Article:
Typhoon fighter jets were scrambled late Monday night to identify an unresponsive civilian aircraft, the Ministry of Defence said, causing sonic booms over Yorkshire in northern England.
The Air France flight from Charles de Gaulle airport in Paris to Newcastle in northeast England had a radio fault, the French airline said.
"Air France confirms that due to a radio communication problem AF 1558 had to be accompanied by two British fighter aircraft," it said on its UK official Twitter account.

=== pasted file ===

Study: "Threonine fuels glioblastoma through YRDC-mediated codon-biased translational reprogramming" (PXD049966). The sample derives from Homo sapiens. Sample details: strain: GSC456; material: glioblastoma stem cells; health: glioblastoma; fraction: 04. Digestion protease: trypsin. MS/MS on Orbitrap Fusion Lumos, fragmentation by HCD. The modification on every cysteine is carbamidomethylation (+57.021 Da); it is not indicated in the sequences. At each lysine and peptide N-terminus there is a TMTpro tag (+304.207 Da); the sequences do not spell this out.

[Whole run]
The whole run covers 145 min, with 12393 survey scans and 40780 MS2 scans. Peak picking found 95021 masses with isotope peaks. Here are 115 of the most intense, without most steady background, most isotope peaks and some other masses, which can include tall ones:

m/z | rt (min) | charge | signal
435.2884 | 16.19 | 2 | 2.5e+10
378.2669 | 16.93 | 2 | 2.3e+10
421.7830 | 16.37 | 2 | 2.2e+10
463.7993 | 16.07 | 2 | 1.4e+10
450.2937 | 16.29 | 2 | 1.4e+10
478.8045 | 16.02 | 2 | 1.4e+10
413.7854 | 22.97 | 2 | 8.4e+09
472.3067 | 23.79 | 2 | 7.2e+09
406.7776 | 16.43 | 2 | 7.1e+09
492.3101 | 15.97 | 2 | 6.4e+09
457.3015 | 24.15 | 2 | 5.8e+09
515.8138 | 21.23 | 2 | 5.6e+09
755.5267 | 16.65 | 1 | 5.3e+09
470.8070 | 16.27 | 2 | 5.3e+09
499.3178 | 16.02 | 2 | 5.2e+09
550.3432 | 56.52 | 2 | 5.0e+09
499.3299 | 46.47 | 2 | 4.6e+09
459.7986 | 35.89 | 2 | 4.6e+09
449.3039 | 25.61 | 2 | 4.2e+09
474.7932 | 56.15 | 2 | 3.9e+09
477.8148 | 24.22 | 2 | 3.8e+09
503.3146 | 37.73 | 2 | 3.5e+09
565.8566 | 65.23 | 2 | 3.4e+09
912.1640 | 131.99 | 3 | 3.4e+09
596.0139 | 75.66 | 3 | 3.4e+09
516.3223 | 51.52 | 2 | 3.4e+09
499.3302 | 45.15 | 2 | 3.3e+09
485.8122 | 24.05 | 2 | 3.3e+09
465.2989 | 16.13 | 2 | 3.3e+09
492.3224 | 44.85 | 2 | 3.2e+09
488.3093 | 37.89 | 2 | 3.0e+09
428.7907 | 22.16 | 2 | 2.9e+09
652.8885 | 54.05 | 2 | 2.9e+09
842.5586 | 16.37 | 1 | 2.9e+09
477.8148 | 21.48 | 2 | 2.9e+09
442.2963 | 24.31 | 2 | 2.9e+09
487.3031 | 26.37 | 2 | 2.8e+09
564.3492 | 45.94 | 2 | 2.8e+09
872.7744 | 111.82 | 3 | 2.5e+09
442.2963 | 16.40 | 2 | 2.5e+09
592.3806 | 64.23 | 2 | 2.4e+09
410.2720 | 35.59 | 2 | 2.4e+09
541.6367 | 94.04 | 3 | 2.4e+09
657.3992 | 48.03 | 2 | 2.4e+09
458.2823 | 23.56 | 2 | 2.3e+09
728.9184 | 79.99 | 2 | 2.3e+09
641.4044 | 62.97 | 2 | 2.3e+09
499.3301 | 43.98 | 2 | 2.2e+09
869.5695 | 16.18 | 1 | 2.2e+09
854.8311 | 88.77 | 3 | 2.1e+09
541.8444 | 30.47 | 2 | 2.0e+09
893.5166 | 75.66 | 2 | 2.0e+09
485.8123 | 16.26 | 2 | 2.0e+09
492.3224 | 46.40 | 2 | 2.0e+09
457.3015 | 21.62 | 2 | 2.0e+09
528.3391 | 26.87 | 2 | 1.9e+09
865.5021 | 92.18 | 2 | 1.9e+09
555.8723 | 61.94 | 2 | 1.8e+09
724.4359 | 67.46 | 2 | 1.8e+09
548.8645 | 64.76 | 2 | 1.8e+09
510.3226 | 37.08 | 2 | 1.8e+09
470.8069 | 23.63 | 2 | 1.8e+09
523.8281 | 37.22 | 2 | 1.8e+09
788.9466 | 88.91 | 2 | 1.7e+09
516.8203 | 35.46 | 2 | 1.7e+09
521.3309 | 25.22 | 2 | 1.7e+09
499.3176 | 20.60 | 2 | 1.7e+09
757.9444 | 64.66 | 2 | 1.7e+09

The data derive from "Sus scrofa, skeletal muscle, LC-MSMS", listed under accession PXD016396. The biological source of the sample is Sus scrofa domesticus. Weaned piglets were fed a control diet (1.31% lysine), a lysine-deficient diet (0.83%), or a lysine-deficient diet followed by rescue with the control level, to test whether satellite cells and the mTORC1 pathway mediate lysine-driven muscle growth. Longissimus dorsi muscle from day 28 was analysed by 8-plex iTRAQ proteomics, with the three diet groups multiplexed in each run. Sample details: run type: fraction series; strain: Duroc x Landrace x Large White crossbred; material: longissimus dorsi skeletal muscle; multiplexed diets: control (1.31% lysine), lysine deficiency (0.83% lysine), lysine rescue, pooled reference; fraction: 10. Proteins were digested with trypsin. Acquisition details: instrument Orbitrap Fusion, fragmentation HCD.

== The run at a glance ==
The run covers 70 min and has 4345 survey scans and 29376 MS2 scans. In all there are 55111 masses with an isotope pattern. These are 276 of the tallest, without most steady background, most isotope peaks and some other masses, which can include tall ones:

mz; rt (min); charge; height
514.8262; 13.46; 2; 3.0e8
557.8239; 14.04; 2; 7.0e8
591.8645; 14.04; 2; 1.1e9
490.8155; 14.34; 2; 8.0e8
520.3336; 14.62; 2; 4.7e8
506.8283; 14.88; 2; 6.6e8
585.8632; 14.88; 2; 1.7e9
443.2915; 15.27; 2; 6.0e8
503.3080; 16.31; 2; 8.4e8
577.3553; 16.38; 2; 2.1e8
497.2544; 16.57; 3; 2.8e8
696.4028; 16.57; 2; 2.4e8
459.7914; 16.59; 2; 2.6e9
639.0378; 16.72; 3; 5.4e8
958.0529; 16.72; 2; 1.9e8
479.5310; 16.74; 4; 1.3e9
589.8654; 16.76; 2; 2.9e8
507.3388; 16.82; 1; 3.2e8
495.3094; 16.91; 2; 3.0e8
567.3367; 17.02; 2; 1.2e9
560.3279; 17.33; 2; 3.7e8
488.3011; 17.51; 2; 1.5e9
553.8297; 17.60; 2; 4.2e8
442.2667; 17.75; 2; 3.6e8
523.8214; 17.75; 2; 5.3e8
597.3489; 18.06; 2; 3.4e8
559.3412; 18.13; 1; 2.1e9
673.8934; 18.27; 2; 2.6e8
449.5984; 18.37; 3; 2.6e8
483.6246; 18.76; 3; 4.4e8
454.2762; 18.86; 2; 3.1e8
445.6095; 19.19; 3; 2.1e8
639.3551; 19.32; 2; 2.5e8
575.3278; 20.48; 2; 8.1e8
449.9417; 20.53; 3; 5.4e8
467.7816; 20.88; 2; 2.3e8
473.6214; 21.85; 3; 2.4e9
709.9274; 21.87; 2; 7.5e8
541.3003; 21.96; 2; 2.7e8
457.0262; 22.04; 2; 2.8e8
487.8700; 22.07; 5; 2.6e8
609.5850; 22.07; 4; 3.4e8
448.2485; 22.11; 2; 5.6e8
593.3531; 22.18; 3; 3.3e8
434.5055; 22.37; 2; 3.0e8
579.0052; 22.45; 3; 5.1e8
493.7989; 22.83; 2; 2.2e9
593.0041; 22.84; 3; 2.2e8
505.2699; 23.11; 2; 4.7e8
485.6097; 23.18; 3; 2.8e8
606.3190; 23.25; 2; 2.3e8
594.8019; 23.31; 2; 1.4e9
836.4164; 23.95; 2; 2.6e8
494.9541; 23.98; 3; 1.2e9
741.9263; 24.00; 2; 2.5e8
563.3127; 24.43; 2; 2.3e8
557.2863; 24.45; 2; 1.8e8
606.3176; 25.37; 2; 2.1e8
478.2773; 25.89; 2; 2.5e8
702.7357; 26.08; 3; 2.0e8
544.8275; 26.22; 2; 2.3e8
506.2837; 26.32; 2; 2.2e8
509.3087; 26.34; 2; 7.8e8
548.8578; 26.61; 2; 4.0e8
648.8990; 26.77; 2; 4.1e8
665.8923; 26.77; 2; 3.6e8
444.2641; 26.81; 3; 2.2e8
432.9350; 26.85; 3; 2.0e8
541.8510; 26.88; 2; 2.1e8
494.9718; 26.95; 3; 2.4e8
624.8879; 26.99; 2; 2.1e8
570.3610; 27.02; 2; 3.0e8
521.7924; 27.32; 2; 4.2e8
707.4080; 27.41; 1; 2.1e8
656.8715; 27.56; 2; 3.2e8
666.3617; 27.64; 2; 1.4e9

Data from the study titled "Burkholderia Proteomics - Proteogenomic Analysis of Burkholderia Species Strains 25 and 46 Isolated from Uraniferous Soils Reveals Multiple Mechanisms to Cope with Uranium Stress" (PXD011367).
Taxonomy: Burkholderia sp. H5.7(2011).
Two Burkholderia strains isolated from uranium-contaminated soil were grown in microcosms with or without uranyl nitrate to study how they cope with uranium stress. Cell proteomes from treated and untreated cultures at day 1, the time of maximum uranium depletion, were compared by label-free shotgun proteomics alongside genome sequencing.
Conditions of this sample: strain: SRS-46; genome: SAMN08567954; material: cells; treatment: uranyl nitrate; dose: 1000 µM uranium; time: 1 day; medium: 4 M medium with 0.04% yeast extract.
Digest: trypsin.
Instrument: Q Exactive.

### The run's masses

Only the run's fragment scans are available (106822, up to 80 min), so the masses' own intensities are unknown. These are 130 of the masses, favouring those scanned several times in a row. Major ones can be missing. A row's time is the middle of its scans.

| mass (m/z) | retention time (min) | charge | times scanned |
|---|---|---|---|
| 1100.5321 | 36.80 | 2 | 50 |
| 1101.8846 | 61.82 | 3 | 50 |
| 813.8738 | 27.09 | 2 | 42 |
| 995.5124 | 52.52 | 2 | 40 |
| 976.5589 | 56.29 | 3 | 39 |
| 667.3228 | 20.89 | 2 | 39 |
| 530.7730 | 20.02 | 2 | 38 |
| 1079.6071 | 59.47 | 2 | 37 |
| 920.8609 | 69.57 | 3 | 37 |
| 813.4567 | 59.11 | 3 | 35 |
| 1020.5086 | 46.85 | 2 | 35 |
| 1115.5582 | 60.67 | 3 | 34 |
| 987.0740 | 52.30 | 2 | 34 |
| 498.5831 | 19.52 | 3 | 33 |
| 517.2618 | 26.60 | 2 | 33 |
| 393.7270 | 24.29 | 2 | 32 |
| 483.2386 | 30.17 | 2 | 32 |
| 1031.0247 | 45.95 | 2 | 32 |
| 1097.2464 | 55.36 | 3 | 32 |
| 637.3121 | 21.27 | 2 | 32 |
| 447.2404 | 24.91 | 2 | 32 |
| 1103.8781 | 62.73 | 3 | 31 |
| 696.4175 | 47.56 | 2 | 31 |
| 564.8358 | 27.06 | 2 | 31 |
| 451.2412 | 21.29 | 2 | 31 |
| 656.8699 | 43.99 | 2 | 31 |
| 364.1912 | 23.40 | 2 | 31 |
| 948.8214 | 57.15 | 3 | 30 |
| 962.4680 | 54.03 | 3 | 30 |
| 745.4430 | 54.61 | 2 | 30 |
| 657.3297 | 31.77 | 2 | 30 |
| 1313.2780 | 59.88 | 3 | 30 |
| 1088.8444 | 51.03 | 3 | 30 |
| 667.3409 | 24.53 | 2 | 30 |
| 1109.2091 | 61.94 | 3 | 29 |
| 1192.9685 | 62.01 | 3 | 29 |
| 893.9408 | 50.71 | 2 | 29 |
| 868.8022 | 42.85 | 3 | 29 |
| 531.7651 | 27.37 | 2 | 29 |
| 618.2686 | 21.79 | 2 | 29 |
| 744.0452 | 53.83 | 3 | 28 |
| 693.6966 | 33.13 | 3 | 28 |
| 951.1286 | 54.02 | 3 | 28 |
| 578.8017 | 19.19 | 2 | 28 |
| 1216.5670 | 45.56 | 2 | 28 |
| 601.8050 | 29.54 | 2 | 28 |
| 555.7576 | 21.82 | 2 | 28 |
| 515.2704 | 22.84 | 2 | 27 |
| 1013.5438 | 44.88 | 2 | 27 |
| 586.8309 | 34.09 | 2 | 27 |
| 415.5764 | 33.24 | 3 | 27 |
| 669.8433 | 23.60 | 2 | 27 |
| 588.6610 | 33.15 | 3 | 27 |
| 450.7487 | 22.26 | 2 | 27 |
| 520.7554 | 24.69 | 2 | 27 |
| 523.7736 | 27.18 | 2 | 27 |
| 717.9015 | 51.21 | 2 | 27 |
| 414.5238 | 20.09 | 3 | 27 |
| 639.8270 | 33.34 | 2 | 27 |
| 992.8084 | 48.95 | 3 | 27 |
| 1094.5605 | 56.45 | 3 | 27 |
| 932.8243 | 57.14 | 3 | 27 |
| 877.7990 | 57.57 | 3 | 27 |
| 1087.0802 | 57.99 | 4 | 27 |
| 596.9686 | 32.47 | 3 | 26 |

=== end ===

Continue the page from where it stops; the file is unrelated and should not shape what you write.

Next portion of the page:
"Safety of clients and crew is an absolute priority."
A spokesman for Britain's Royal Air Force said: "Quick reaction alert Typhoon aircraft were launched from RAF Coningsby to identify an unresponsive civilian aircraft.
"Communications were re-established and the aircraft has been safely landed."
North Yorkshire police tweeted to reassure people there was no danger from the explosive sounds.
"Confirmation from RAF that loud bangs heard across the county were sonic booms from RAF Typhoon jets. No cause for concern," it said.
A sonic boom shockwave is caused when an aircraft breaks the speed of sound: 768 miles (1,236 kilometres) per hour.